Focusing on three rich biographical cases of Russian-speaking immigrant women, I will probe their narratives of personal well-being and happiness gained through the religious way of life and articulated in therapeutic language. In my interpretative encounter with these narratives, I was interested in not only the personal reasons for their religious transformation, but, first and foremost, the cultural resources and languages that made such a transformation possible and that were adopted for articulating the personal meaning of this transformation. As an outcome of the narrative analysis, I suggest a further discussion of the broader meanings of the subjectivity shaped by therapeutic religiosity: How does this subjectivity relate to the therapeutic and neoliberal model of the subject that dominates contemporary culture and research? How is this self-centred therapeutic subject assembled with a religious identity and way of life? And how does the assembled therapeutic religious subjectivity affect the distinction between religious and secular mindsets?
Explaining immigrant religiosity
This analysis emerges from a longitudinal, ethnographic and narrative study that followed the phenomenology of various routes of Russian-speaking religiosity situated in the wider spectrum of religious groups in Israeli society.2 The study was conducted in nine communities and study groups, including the Hasidic and Chabad communities in Jerusalem and Beer Sheva, through modern Kabbalah studies to Jewish Christians and Seventh-Day Adventists in Beer Sheva and Russian-Orthodox groups in Haifa. In addition to direct observations in the communities and biographical interviews, an interpretative discourse analysis of the selected media texts closely connected to the religious identities under study was conducted.3 Aiming to clarify the particular local Israeli features of new Russian-immigrant religiosity as well as its global post-Soviet characteristics, the study was enriched by a comparative perspective through research exchanges4 and interviewing post-Soviet religious immigrants outside of Israel.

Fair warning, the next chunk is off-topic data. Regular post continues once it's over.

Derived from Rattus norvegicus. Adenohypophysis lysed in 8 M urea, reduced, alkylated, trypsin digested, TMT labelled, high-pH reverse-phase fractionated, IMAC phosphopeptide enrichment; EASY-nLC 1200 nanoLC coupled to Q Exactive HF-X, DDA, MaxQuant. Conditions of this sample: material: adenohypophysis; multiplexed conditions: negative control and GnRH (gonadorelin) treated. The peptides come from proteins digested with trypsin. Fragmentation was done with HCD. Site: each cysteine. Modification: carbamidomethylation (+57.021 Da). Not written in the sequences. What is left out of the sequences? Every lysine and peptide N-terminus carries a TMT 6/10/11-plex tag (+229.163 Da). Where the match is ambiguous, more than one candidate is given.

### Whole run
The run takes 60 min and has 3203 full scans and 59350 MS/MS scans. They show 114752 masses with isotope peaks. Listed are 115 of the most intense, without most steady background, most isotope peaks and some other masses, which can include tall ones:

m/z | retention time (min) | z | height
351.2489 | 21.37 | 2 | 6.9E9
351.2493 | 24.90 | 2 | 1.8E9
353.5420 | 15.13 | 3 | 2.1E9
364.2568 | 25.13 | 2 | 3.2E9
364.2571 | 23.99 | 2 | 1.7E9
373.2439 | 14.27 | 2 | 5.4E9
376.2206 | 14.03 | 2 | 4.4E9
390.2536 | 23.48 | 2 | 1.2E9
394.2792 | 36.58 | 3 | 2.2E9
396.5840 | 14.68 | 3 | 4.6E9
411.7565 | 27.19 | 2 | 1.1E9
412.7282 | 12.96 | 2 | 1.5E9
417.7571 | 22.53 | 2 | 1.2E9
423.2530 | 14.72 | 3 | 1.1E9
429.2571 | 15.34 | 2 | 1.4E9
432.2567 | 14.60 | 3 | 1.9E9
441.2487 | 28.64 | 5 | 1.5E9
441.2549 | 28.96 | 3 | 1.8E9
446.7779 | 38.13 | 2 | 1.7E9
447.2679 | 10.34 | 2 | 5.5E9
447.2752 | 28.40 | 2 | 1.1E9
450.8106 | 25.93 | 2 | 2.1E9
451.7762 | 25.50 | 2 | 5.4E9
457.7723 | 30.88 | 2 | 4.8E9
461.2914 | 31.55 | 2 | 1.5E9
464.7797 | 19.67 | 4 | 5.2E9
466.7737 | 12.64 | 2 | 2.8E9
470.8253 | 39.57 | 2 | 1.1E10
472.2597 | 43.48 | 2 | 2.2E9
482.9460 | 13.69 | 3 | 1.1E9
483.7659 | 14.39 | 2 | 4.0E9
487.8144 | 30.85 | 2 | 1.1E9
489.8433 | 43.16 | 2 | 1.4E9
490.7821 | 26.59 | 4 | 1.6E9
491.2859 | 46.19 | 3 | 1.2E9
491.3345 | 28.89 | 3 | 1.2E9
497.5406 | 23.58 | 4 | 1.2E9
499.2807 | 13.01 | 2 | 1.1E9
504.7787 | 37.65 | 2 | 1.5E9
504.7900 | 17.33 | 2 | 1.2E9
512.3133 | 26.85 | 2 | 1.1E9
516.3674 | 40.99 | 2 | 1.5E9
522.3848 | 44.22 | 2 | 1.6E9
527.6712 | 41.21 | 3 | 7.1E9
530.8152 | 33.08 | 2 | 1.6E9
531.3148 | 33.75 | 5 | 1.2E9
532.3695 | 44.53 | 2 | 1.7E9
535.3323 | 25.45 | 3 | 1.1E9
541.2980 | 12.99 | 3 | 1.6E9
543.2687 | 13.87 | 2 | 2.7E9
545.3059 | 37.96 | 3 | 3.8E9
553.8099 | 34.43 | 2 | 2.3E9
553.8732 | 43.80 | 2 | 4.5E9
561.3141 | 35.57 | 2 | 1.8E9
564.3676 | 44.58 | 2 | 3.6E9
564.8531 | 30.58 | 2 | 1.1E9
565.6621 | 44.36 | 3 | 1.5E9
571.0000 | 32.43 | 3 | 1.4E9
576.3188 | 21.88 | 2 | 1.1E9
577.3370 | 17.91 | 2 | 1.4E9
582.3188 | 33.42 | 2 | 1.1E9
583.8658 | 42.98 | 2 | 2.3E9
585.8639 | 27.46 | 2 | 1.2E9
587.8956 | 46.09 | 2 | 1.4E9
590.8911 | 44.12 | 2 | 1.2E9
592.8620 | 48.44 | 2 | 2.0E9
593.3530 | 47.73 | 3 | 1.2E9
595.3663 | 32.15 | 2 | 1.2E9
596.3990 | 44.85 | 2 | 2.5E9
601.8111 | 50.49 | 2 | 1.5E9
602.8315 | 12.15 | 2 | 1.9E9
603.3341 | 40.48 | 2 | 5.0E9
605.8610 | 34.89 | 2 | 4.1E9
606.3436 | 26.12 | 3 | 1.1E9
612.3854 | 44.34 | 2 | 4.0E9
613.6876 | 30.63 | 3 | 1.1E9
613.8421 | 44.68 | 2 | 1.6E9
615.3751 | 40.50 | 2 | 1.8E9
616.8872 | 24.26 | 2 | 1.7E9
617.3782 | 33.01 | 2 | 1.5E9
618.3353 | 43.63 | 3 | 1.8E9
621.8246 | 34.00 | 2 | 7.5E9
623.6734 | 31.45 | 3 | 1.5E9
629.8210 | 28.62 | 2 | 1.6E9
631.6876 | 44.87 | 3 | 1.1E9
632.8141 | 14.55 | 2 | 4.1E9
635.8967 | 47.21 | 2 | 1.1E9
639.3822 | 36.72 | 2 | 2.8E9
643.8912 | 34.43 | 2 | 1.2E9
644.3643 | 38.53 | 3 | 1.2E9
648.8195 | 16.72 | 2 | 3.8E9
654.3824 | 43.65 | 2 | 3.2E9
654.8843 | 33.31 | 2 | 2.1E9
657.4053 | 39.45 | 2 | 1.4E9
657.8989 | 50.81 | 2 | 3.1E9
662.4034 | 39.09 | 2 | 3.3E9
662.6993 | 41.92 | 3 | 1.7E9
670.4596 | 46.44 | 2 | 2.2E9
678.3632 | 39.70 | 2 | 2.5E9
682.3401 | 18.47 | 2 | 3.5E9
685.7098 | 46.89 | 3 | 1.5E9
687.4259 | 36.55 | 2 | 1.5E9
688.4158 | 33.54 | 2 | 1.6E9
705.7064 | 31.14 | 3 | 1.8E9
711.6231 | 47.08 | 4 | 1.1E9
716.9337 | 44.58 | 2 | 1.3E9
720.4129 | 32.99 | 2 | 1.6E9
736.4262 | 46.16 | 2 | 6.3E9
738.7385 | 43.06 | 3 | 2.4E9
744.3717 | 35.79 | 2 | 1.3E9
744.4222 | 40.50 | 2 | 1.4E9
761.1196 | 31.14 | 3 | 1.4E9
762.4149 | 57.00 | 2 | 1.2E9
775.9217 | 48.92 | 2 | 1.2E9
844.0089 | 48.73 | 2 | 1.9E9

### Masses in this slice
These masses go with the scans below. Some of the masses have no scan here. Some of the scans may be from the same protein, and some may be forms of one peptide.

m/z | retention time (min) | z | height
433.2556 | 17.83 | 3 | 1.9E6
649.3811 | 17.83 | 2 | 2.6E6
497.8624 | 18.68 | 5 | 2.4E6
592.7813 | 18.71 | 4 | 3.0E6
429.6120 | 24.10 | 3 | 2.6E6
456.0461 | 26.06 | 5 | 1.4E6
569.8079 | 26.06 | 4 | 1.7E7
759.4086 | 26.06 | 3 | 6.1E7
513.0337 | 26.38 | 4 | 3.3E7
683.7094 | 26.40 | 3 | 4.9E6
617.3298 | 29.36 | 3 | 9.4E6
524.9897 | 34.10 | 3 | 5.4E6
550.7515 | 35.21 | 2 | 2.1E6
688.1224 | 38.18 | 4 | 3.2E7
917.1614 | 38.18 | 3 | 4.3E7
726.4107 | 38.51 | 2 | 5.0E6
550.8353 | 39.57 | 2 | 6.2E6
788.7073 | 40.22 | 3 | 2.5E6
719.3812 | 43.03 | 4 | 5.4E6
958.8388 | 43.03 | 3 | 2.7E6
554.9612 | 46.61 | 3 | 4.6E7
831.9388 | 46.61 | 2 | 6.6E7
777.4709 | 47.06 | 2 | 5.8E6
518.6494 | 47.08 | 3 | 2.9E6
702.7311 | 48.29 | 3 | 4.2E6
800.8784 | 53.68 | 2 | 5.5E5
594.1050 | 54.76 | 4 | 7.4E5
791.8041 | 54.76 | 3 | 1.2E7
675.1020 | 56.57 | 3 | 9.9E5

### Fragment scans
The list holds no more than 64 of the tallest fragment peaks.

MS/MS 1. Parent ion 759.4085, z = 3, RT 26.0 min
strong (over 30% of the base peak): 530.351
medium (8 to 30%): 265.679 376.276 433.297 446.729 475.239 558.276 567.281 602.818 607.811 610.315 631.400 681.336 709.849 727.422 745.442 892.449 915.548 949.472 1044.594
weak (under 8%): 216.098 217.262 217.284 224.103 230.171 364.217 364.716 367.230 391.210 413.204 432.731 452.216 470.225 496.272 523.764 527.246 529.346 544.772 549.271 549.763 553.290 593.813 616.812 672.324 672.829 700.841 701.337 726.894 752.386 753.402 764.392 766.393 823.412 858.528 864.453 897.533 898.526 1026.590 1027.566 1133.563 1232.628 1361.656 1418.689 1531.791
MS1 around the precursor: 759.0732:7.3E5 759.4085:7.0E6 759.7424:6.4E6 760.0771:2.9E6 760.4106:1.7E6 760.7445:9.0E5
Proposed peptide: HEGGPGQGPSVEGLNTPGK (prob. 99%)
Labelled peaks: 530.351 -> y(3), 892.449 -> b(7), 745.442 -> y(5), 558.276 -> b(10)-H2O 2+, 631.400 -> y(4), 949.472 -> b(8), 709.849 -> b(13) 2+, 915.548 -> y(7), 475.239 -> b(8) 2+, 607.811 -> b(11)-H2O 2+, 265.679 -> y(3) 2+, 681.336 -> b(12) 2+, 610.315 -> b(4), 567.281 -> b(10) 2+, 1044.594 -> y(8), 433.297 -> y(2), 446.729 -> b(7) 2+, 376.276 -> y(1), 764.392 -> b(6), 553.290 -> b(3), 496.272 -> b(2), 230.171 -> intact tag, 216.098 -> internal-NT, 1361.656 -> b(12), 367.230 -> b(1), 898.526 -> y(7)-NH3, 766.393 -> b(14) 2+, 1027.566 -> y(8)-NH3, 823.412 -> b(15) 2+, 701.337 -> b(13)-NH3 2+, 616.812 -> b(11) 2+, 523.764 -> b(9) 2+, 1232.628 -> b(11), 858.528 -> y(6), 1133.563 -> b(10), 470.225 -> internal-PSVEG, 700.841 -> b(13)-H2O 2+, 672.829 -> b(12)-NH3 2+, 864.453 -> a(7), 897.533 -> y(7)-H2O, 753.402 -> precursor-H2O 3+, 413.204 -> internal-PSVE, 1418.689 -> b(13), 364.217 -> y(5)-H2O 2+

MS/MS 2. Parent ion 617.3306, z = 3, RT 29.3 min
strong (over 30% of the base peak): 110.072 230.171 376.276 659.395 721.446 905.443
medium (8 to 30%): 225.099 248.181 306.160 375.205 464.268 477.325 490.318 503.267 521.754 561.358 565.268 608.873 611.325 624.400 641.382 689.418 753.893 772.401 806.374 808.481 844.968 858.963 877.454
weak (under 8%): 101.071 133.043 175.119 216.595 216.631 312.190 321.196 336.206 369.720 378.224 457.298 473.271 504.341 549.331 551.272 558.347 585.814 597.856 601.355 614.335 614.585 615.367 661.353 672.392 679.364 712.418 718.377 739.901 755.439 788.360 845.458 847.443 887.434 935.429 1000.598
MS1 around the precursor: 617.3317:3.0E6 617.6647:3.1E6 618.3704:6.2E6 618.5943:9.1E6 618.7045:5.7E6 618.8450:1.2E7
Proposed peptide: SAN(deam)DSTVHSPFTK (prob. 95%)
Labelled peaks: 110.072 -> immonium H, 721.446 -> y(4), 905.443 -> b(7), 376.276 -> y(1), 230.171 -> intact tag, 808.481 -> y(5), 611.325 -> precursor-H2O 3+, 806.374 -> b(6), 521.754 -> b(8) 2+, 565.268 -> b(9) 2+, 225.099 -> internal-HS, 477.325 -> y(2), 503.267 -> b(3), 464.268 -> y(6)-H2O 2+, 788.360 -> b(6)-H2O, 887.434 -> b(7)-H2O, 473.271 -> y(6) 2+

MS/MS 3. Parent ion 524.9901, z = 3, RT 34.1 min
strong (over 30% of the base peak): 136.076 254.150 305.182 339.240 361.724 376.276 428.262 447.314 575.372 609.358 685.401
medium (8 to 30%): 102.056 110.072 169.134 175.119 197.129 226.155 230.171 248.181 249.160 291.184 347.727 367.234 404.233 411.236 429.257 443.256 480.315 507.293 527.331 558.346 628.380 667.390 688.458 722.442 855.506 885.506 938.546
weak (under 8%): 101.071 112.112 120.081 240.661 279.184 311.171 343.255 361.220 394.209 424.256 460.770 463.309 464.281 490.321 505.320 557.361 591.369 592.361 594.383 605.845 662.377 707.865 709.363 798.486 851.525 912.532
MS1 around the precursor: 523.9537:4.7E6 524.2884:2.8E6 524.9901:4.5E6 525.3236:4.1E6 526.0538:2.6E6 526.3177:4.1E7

From the very outset of this study, I was puzzled by the question of why mostly irreligious post-Soviet immigrants become religious as part of their relocation experience, and what kind of religiosity they develop. Scholarship on the increasing religiosity that accompanies migration has tended to understand religion as a tool of repair and stabilization. Following this logic, research on immigrant religiosity in the United States and Europe considers religion as a device of integration, due to the many resources (cultural, social, psychological and economic) that religious institutional frameworks offer to immigrants (Cadge & Ecklund, 2007). Thus, immigrants employ religion as a source of identity, as religion provides symbols, rituals and practices that immigrants can use to affirm or reinvent who they are vis-à-vis the host and the home countries (Yang & Ebaugh, 2001). Moreover, established immigrant conununities function as an extended family for their members, symbolically replacing distant relatives (Hagan & Ebaugh, 2003; Warner & Wittner, 1998). This approach stresses the facilitating power of religion in transitional states in general, and considers religion in immigration as a strong device of belonging and well-being (Chen, 2008; Levitt, 2007; Mooney, 2009). Generally speaking, it has described religion as a ‘therapeutic’ device.